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Chapter 5: The future of the GP workforce

5.1 Interest in entering general practice training

The number of medical graduates in Australia continues to grow, while the proportion of those graduates choosing to enter pre-Fellowship training in general practice is in decline. The number of GP specialists is growing at a rate of 3.5% per year, compared to a yearly increase of 4.5% in the number of non-GP specialists.24

Medical graduates’ interest in entering the Australian General Practice Training (AGPT) Program has been in decline in recent years; however, the 2021 application round saw the highest number of applicants since 2017 (Figure 44). The AGPT Program is the largest single training pathway to a career in general practice. There are several other pathways to Fellowship, including the RACGP General Practice Experience (GPE) pathway,†† the Australian College of Rural and Remote Medicine (ACRRM) Independent Pathway and the Remote Vocational Training Scheme.

Interest in joining the RACGP GPE pathway is growing, with the number of new enrolments in the Practice Experience Program (PEP) standard stream increasing by more than 42% since 2019. There were 344 new enrolments during the first three intakes in 2021.44

Figure 44. The number of medical graduates applying to the AGPT Program has rebounded

The number of medical graduates applying to the AGPT Program has rebounded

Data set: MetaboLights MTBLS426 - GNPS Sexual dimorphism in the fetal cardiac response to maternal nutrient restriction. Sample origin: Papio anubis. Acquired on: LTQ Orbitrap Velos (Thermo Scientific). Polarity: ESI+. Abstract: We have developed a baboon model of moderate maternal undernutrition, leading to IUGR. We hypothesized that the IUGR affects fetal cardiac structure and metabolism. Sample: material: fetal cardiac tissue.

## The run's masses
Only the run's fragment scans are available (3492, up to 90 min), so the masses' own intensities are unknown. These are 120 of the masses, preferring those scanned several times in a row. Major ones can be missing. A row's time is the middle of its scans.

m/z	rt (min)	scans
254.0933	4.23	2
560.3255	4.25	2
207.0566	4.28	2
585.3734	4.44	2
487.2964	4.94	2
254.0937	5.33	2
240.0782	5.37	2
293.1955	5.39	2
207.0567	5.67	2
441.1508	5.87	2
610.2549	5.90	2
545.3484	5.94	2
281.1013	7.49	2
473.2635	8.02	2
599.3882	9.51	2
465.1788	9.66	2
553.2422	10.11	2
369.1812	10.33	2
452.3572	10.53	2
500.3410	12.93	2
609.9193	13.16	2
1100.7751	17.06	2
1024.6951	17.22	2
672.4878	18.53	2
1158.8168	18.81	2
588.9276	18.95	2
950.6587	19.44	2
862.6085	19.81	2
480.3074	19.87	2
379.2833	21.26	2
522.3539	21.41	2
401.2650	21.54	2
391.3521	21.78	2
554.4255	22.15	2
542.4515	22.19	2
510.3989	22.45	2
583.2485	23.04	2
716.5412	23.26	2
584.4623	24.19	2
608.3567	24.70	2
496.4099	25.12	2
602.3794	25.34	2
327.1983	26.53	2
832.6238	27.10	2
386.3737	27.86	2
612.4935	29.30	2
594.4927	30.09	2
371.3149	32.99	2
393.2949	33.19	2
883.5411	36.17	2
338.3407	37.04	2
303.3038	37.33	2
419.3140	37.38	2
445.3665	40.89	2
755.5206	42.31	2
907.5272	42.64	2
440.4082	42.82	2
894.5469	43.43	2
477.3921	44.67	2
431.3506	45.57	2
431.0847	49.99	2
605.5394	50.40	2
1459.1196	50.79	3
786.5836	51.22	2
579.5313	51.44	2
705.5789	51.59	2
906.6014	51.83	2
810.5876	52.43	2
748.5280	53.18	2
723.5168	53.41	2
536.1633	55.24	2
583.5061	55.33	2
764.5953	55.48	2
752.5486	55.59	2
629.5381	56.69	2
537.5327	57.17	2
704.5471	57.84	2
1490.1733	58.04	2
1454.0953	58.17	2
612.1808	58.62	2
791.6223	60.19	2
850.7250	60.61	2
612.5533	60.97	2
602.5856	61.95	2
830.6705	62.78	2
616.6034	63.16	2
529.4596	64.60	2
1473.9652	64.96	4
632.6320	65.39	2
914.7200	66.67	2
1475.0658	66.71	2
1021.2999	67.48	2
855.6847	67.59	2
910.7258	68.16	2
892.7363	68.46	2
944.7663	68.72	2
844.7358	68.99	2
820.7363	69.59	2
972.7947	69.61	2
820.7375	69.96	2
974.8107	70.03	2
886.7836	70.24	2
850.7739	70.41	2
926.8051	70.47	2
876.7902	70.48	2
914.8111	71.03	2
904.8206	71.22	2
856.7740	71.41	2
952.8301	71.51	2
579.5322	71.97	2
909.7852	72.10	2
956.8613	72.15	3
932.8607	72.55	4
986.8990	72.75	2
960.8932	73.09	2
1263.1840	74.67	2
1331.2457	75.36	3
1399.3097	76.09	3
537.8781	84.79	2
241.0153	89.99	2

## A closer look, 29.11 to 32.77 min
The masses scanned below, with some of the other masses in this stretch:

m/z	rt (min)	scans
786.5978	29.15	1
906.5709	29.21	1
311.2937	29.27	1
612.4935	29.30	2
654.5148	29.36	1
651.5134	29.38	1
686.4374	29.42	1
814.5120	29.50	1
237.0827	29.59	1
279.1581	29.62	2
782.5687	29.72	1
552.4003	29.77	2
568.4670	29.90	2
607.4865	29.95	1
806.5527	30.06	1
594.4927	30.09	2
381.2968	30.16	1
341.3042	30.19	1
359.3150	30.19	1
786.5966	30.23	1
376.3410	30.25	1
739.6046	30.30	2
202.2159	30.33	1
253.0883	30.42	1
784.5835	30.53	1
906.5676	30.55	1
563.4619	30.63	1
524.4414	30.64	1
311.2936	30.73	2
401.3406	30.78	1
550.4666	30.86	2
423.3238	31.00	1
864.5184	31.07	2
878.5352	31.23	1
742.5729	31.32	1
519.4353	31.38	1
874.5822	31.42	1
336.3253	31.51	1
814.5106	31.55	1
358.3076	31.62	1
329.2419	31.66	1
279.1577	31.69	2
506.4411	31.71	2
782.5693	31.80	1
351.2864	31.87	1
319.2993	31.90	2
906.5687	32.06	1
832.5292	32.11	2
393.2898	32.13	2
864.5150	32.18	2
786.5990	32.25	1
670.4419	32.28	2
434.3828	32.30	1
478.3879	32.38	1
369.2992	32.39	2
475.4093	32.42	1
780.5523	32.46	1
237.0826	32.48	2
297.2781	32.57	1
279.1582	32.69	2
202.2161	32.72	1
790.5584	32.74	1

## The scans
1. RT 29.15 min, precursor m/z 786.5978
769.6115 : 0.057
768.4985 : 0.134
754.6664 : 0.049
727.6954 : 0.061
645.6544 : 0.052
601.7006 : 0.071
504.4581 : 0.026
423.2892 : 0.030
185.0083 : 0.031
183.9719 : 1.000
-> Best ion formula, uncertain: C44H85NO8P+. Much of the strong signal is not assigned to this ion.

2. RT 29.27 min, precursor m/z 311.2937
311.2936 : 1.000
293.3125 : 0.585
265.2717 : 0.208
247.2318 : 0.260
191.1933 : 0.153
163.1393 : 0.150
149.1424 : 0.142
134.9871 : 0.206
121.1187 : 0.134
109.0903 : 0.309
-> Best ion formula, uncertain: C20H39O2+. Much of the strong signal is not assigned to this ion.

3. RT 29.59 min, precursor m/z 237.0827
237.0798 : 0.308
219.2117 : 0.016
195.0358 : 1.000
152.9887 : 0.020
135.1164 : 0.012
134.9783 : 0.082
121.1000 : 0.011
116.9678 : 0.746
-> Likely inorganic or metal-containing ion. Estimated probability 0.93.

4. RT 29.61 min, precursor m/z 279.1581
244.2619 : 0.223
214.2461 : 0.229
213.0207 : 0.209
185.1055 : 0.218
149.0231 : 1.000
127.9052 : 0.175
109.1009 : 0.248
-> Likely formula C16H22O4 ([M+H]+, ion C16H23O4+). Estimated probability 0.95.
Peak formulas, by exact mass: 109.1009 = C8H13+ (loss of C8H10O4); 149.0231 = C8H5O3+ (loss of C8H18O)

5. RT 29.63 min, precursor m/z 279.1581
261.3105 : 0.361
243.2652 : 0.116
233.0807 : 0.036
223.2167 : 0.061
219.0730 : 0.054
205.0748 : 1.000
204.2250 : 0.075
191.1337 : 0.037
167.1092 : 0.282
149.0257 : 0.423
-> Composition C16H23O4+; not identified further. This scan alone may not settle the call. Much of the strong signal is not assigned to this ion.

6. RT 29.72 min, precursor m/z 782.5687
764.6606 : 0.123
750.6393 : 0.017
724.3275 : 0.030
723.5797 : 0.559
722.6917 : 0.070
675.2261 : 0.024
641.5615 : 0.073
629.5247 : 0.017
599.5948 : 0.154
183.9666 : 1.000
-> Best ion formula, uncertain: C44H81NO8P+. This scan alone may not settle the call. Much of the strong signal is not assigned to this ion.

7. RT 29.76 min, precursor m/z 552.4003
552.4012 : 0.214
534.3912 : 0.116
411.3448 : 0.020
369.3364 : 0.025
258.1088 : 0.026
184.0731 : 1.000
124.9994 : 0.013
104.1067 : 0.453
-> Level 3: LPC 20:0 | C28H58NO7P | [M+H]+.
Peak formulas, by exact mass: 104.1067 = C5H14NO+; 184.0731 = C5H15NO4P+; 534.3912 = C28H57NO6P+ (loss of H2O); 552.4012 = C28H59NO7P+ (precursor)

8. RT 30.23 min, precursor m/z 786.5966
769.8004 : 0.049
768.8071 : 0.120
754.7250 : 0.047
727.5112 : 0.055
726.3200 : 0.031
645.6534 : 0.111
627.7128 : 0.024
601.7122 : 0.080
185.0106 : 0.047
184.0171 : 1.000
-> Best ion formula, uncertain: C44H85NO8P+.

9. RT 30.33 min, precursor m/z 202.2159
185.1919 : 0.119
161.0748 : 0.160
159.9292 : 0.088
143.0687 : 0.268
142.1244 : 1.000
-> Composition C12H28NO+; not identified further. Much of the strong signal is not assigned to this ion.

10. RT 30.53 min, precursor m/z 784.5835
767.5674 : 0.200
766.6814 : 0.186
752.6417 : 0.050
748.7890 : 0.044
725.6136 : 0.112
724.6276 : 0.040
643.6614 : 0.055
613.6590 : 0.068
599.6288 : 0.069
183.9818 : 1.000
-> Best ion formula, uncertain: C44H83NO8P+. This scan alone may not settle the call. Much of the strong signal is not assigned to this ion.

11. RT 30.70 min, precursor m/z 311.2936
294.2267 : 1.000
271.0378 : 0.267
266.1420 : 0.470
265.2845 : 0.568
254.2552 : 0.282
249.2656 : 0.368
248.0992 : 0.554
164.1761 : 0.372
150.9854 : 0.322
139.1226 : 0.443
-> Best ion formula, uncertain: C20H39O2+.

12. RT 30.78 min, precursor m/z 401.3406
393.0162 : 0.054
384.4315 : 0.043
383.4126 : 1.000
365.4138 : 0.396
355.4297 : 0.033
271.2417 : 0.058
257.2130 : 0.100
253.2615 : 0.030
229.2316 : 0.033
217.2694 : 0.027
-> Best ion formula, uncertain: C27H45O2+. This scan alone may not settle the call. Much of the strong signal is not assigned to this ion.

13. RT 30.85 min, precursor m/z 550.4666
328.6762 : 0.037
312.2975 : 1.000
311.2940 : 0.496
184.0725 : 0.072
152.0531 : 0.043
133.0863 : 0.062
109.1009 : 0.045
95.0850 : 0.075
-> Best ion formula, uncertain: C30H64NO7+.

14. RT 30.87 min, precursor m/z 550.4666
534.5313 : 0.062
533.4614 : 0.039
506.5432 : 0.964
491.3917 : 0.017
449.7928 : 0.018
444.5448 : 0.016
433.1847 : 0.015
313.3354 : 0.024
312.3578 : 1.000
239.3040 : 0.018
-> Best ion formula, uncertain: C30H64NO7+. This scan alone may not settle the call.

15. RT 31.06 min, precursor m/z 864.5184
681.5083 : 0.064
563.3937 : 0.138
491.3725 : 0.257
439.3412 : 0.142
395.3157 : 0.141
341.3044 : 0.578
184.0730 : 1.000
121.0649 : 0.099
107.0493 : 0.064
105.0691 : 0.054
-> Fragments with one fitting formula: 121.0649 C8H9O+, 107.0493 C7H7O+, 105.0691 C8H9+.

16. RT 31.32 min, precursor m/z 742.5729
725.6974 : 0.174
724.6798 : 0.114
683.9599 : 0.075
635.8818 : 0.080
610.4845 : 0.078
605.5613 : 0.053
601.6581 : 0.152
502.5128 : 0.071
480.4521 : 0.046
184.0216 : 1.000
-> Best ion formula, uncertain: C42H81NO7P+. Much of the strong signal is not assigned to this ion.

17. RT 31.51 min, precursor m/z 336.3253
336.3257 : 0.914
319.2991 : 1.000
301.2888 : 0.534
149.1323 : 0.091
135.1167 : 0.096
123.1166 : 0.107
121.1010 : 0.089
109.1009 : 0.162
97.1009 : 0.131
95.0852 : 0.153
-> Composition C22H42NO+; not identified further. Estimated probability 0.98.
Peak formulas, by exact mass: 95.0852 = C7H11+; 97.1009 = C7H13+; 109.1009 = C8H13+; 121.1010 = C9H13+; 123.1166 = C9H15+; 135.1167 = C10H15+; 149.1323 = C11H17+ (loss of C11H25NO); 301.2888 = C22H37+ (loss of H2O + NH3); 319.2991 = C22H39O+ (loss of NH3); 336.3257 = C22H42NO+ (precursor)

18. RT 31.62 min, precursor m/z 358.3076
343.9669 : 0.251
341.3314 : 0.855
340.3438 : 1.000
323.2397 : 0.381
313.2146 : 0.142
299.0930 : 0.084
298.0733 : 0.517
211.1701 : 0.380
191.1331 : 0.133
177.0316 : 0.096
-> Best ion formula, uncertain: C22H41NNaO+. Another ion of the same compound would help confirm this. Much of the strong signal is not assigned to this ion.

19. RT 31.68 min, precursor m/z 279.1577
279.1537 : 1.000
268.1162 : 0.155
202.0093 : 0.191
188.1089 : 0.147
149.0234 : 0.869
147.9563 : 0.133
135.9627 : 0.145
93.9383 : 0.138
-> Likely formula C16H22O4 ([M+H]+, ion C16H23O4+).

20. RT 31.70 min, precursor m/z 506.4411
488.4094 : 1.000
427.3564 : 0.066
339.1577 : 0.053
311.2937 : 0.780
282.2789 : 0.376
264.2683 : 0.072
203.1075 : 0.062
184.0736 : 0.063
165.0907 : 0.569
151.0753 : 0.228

Measure: Number of graduates/applicants/trainees, by year.
Data sources: Department of Health. Health Workforce Division. Unpublished data provided to the RACGP, June 2021.
Medical Deans Australia and New Zealand. Student statistics report August 2019-20. Sydney: Medical Deans, 2020. Sydney: Medical Deans, 2020.

In a 2021 newsGP poll, 79% of more than 1250 respondents indicated the best way to attract more medical graduates to general practice was to increase remuneration.45

The proportion of final-year medical students listing general practice as their first-preference specialty for the future has fallen to 15.2% in 2019, the lowest number since 2012.46 Almost one in five prevocational and unaccredited doctors in training (18%) and one in 10 interns (11%) said they intend to pursue training with the RACGP.25

The most commonly reported times to decide to specialise in general practice is more than one year out of medical school (37%), after trying another specialty (24%), and early (18%) or late (17%) in a medical degree.[26]26

The most common reasons for choosing to become a specialist GP are hours and working conditions (78%), diversity of patients and medical presentations (65%), building long-term relationships with patients (59%), and social responsibility or to support the community (33%).26

  • †† Commencing in 2019, the RACGP’s GPE pathway comprises the PEP standard and PEP specialist streams. GPE is a self-directed education pathway to support non-vocationally registered doctors on their journey to Fellowship of the RACGP. The PEP is partially funded under the Federal Government’s Stronger Rural Health Strategy for doctors based in rural areas (MMM areas 2–7).
  • 24. Scott A. The evolution of the medical workforce. Melbourne: The Melbourne Institute, 2021.
  • 25. Australian Health Practitioner Regulation Agency, Medical Board of Australia. Medical Training Survey 2020. Melbourne: AHPRA, 2021.
  • 26. Taylor R, Clarke L, Radloff A. Australian General Practice Training Program: National Report on the 2020 National Registrar Survey. Melbourne: Australian Council for Educational Research, 2021.
  • 44. RACGP. Training data. 2021. Unpublished data.
  • 45. RACGP. newsGP poll. Melbourne: RACGP, 2021.
  • 46. Medical Deans Australia and New Zealand. Medical Schools Outcomes Database: National Data Report 2020. Sydney: Medical Deans, 2020.